God-of-the-Gaps or Best Explanation?

God-of-the-Gaps or Best Explanation?

A common skeptical objection to Christian apologetics is that theists engage in a god-of-the-gaps form of reasoning.

This charge means that when it comes to various theistic arguments, the believer typically attributes gaps in (especially) scientific knowledge to God. For example, when science can’t explain how the universe came into being or how life originated on Earth, the Christian apologist is quick to point to God as a so-called cause or explanation. Thus the skeptic’s accusation is that Christians do nothing more than give their ignorance a name–”God.”

The naturalist (a person who believes that the physical cosmos is the ultimate reality) assumes that, given enough time, scientific exploration will discover a purely naturalistic explanation for what is now scientifically inexplicable. Oxford scientist Richard Dawkins responded in this way to Michael Behe’s argument from irreducible complexity (the idea that the complexity of some life-forms cannot be accounted for through gradual evolutionary steps). Dawkins and other naturalists think that attributing scientific mysteries to God is illegitimate and it stifles scientific discovery.

Yet it is important to notice how entrenched naturalists are to their mindset and worldview. When it comes to science, only physical and material explanations are allowable (called methodological naturalism)–the supernatural is ruled out a priori (without examination). Also, some naturalists express excessive confidence that the future will explain reality. But they don’t live in the future and it is illegitimate to appeal to the expected explanations of the future to explain present reality (what is needed is evidence in the present). This faulty form of reasoning constitutes the argumentum ad futuris fallacy (“accept this because future evidence will support it”). Ironically it might even be called “naturalism-of-the-gaps” reasoning.

Yet while modern science has been quite successful in explaining many particular aspects of the physical universe, some observers of the scientific enterprise think that it may have reached its limits when explaining the truly big questions of existence.1 Those limits may not allow answers to such profound questions as the origin of the universe, the origin of life, and the origin of consciousness. If this admittedly hotly contested perspective is even close to being true, then the grand natural explanations of science may have been exhausted. If so, naturalism as a worldview has not been able to adequately explain reality (especially its grand features). Given this pessimistic scenario (from a naturalist’s perspective), it seems that appealing to the supernatural to explain reality may have some legitimacy after all.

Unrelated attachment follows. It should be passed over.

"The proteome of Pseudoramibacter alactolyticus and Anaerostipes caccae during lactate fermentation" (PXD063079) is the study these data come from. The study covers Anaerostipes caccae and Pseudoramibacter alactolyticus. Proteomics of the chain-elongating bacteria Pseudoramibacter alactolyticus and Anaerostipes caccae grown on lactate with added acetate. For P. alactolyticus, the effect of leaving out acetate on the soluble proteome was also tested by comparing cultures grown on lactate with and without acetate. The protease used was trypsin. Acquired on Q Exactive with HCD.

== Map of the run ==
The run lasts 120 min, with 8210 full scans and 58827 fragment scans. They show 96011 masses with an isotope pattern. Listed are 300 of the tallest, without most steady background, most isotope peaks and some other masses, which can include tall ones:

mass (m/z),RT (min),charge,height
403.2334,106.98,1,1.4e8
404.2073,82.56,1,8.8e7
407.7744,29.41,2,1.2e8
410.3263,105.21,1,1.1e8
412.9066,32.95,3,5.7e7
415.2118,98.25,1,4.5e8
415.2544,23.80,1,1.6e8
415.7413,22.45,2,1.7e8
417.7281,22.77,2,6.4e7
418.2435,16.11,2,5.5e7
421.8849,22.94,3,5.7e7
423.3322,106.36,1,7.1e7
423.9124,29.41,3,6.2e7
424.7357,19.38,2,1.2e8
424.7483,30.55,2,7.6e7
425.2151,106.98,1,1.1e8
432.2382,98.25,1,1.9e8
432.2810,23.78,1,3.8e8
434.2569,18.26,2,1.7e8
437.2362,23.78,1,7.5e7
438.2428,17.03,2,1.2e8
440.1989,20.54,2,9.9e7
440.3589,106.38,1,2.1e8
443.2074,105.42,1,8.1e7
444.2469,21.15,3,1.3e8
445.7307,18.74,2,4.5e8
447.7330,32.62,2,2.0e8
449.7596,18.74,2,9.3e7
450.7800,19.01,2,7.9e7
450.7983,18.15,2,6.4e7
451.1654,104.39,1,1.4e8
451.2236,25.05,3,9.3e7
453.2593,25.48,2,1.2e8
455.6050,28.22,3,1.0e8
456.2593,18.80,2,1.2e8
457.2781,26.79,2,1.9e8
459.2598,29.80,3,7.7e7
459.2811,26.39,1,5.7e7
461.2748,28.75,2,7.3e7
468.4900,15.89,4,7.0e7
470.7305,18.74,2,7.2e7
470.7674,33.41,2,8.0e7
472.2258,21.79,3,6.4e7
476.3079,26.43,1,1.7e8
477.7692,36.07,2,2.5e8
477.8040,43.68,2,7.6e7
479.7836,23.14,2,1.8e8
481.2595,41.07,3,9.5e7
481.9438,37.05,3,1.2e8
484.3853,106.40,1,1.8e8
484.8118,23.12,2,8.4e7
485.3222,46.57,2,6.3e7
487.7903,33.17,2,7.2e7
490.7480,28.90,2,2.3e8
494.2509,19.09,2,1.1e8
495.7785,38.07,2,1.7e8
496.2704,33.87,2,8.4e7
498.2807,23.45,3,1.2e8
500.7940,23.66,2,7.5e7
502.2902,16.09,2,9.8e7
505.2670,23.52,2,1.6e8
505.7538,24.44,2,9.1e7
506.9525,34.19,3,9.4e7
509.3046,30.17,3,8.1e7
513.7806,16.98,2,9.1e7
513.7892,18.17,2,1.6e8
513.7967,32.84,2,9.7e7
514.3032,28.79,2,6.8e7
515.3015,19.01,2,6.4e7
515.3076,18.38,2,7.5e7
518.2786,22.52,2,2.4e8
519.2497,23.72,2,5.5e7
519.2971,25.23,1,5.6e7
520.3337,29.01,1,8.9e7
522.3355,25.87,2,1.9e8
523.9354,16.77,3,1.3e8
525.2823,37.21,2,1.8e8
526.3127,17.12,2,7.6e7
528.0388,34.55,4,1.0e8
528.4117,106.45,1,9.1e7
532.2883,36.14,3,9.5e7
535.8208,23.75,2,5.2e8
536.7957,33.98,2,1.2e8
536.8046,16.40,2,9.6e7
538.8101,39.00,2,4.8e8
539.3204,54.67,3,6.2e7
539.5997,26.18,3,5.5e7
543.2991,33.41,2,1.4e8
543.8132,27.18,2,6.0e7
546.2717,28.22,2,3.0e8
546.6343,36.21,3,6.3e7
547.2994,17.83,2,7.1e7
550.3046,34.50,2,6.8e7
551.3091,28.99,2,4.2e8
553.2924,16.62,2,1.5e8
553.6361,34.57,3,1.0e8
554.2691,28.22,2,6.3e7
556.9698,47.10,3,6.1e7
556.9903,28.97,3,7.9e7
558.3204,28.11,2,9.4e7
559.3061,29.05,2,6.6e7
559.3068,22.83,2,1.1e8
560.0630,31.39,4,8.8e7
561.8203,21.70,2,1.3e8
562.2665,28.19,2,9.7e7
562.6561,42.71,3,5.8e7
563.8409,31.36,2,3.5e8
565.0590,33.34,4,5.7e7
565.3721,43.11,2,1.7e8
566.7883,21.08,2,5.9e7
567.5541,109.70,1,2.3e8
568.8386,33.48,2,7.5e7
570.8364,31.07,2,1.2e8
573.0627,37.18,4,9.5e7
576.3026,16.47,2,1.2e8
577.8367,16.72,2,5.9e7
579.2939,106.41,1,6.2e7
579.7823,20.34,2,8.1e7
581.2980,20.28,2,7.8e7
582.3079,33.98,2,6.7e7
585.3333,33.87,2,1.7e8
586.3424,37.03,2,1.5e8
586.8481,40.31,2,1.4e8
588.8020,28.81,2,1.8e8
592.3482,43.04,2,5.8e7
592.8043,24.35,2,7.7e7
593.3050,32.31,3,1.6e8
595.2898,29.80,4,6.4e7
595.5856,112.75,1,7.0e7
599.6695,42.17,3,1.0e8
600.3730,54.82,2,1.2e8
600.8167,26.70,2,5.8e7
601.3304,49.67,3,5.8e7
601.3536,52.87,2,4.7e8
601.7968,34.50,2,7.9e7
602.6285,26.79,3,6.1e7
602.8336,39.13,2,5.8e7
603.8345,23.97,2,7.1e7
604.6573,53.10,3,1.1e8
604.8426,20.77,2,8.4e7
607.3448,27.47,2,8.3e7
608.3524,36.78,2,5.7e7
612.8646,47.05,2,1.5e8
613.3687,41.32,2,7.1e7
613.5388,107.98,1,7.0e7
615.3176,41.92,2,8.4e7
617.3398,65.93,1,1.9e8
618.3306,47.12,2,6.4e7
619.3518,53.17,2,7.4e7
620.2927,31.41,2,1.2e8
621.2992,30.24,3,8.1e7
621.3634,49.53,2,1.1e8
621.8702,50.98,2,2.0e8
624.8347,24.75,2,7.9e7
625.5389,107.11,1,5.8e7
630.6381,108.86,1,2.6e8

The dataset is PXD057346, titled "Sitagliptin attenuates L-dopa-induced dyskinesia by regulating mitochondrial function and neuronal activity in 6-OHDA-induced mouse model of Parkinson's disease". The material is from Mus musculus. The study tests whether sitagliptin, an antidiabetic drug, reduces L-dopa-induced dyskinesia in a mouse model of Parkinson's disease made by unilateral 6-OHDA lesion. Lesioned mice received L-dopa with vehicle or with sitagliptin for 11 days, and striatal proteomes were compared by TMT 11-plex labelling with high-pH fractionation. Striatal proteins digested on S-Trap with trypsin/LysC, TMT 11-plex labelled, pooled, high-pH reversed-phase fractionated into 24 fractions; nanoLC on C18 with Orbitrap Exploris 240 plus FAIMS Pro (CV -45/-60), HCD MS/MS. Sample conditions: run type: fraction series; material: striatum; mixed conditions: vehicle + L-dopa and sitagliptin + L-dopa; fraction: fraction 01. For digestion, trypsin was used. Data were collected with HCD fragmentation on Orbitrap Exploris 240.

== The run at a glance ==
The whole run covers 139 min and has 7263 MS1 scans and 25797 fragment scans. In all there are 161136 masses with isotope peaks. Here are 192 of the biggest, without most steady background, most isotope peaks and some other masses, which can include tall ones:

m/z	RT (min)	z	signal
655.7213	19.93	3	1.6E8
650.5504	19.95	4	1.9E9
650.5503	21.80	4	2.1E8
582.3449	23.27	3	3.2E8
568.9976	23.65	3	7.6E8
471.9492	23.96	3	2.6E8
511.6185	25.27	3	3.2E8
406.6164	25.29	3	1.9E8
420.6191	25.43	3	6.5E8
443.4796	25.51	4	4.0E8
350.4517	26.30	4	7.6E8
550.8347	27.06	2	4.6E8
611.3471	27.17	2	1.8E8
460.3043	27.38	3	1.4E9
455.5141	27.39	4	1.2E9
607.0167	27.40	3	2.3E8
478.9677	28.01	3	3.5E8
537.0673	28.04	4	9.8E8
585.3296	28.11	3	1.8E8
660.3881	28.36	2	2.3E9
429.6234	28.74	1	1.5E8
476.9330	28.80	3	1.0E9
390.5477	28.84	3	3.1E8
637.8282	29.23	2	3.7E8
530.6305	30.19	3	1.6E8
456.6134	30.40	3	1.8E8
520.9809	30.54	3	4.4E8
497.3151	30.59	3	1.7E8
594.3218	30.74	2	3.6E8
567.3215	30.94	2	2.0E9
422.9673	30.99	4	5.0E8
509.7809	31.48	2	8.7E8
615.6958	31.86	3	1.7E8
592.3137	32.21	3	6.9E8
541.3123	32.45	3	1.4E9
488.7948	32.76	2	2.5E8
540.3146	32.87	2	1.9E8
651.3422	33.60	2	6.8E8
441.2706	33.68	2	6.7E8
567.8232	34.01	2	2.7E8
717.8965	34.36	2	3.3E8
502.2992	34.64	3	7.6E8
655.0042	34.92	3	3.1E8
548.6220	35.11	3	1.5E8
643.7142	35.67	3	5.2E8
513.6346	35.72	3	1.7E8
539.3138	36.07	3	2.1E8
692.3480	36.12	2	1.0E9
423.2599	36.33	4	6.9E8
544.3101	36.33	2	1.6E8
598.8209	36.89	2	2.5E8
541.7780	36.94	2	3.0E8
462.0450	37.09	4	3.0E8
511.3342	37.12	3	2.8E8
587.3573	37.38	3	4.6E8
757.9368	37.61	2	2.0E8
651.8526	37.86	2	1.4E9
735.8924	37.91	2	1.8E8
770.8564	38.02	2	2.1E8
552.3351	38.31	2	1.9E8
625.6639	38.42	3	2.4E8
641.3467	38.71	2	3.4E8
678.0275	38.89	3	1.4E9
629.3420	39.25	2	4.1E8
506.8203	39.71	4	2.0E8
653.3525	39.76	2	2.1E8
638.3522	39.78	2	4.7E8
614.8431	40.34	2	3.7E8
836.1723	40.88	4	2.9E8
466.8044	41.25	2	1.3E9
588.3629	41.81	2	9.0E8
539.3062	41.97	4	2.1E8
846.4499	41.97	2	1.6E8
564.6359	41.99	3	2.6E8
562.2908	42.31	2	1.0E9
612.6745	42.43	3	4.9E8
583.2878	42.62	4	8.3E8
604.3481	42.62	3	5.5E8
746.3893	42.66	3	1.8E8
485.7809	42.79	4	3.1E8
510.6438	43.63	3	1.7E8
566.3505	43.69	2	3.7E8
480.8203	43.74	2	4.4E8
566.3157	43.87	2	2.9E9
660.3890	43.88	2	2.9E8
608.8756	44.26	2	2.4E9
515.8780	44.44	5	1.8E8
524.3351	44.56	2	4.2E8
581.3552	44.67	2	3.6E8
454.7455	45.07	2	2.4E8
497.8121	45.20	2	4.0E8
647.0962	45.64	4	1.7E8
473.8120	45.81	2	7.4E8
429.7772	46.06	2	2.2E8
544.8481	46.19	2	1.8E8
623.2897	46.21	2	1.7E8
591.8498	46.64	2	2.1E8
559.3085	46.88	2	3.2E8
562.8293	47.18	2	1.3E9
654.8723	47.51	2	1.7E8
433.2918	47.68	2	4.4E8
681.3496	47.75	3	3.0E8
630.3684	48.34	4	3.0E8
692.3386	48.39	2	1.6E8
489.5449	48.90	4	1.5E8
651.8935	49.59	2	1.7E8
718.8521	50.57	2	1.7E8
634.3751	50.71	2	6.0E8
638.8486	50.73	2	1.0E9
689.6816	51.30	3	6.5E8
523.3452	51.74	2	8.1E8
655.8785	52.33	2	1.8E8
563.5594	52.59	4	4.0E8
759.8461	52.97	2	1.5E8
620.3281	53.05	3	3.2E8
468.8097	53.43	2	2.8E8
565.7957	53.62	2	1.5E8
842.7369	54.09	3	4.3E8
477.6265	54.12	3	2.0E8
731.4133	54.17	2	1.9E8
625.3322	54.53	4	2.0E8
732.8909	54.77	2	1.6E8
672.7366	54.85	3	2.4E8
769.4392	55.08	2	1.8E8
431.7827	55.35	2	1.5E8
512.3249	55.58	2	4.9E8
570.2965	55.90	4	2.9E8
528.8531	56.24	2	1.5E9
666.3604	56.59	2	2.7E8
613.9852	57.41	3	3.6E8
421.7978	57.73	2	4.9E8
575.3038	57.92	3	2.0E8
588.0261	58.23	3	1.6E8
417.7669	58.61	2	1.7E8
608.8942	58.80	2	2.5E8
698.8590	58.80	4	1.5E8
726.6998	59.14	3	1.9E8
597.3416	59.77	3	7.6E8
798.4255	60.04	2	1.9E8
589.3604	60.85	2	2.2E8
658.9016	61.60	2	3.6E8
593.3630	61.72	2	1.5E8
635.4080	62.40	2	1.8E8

Regardless of the course taken by naturalists, however, it should be noted that most sophisticated Christian theists don’t engage in a god-of-the-gaps form of reasoning. Rather, Christian scholars appeal to God as an inference to the best explanation. In logic, this approach is known as abductive reasoning. Like inductive arguments, the abductive form of thinking yields only probable truth. Unlike induction, however, abductive arguments don’t attempt to predict future possibilities. This careful thought process moves from the data, facts, evidence, and phenomena of the world to draw the most consistent and plausible explanation for these realities. This abductive form of logical reasoning is very similar to the way detectives, lawyers, historians, and scientists reason. For example, scientists sometimes postulate ideas that are unobservable in order to explain the data that is observed (consider dark matter). This approach posits the biblical God as the best explanation for all realities found in the world and in life.

One of Christian theism’s greatest worldview strengths is the scope of its explanatory power. The historic Christian viewpoint accounts for the array of realities in nature and in human experience, including:2

    1. The universe–its source and singular beginning, order, regularity, and fine-tuning
    2. Abstract entities–the existence and validity of mathematics; the laws of logic; and scientific models (which include their correspondence to the time-space-matter universe as conceived in the mind of human beings)
    3. Ethics–the existence of universal, objective, and prescriptive moral values
    4. Human beings–their existence, consciousness, rationality, free agency, enigmatic nature, moral and aesthetic impulse, and their need for meaning and purpose in life
    5. Religious phenomena–humankind’s spiritual nature and religious experience; the miraculous events of Christianity; and the unique character, claims, and credentials of Jesus Christ

These realities correspond to what the Bible teaches about God’s creating the universe and, in particular, human beings in his own image (imago Dei). However, the Christian worldview overall does not naively assume divine activity or intervention as an explanation for whatever humans cannot yet explain, but rather offers a genuine and valid explanatory theory for the nature of life’s realities. For many Christian thinkers, inference to the best explanation is a powerful and cogent approach to attempting to explain reality.

Skeptical philosophies of life such as naturalism have great difficulty explaining universal realities. On this basis, Christian theism’s explanatory scope appears far superior to that of naturalism.

  1. See John Horgan, The End of Science: Facing the Limits of Knowledge in the Twilight of the Scientific Age (New York: Broadway, 1996).
  2. This list has been excerpted from Kenneth Richard Samples, A World of Difference: Putting Christian Truth-Claims to the Worldview Test (Grand Rapids: Baker, 2007), 270-71.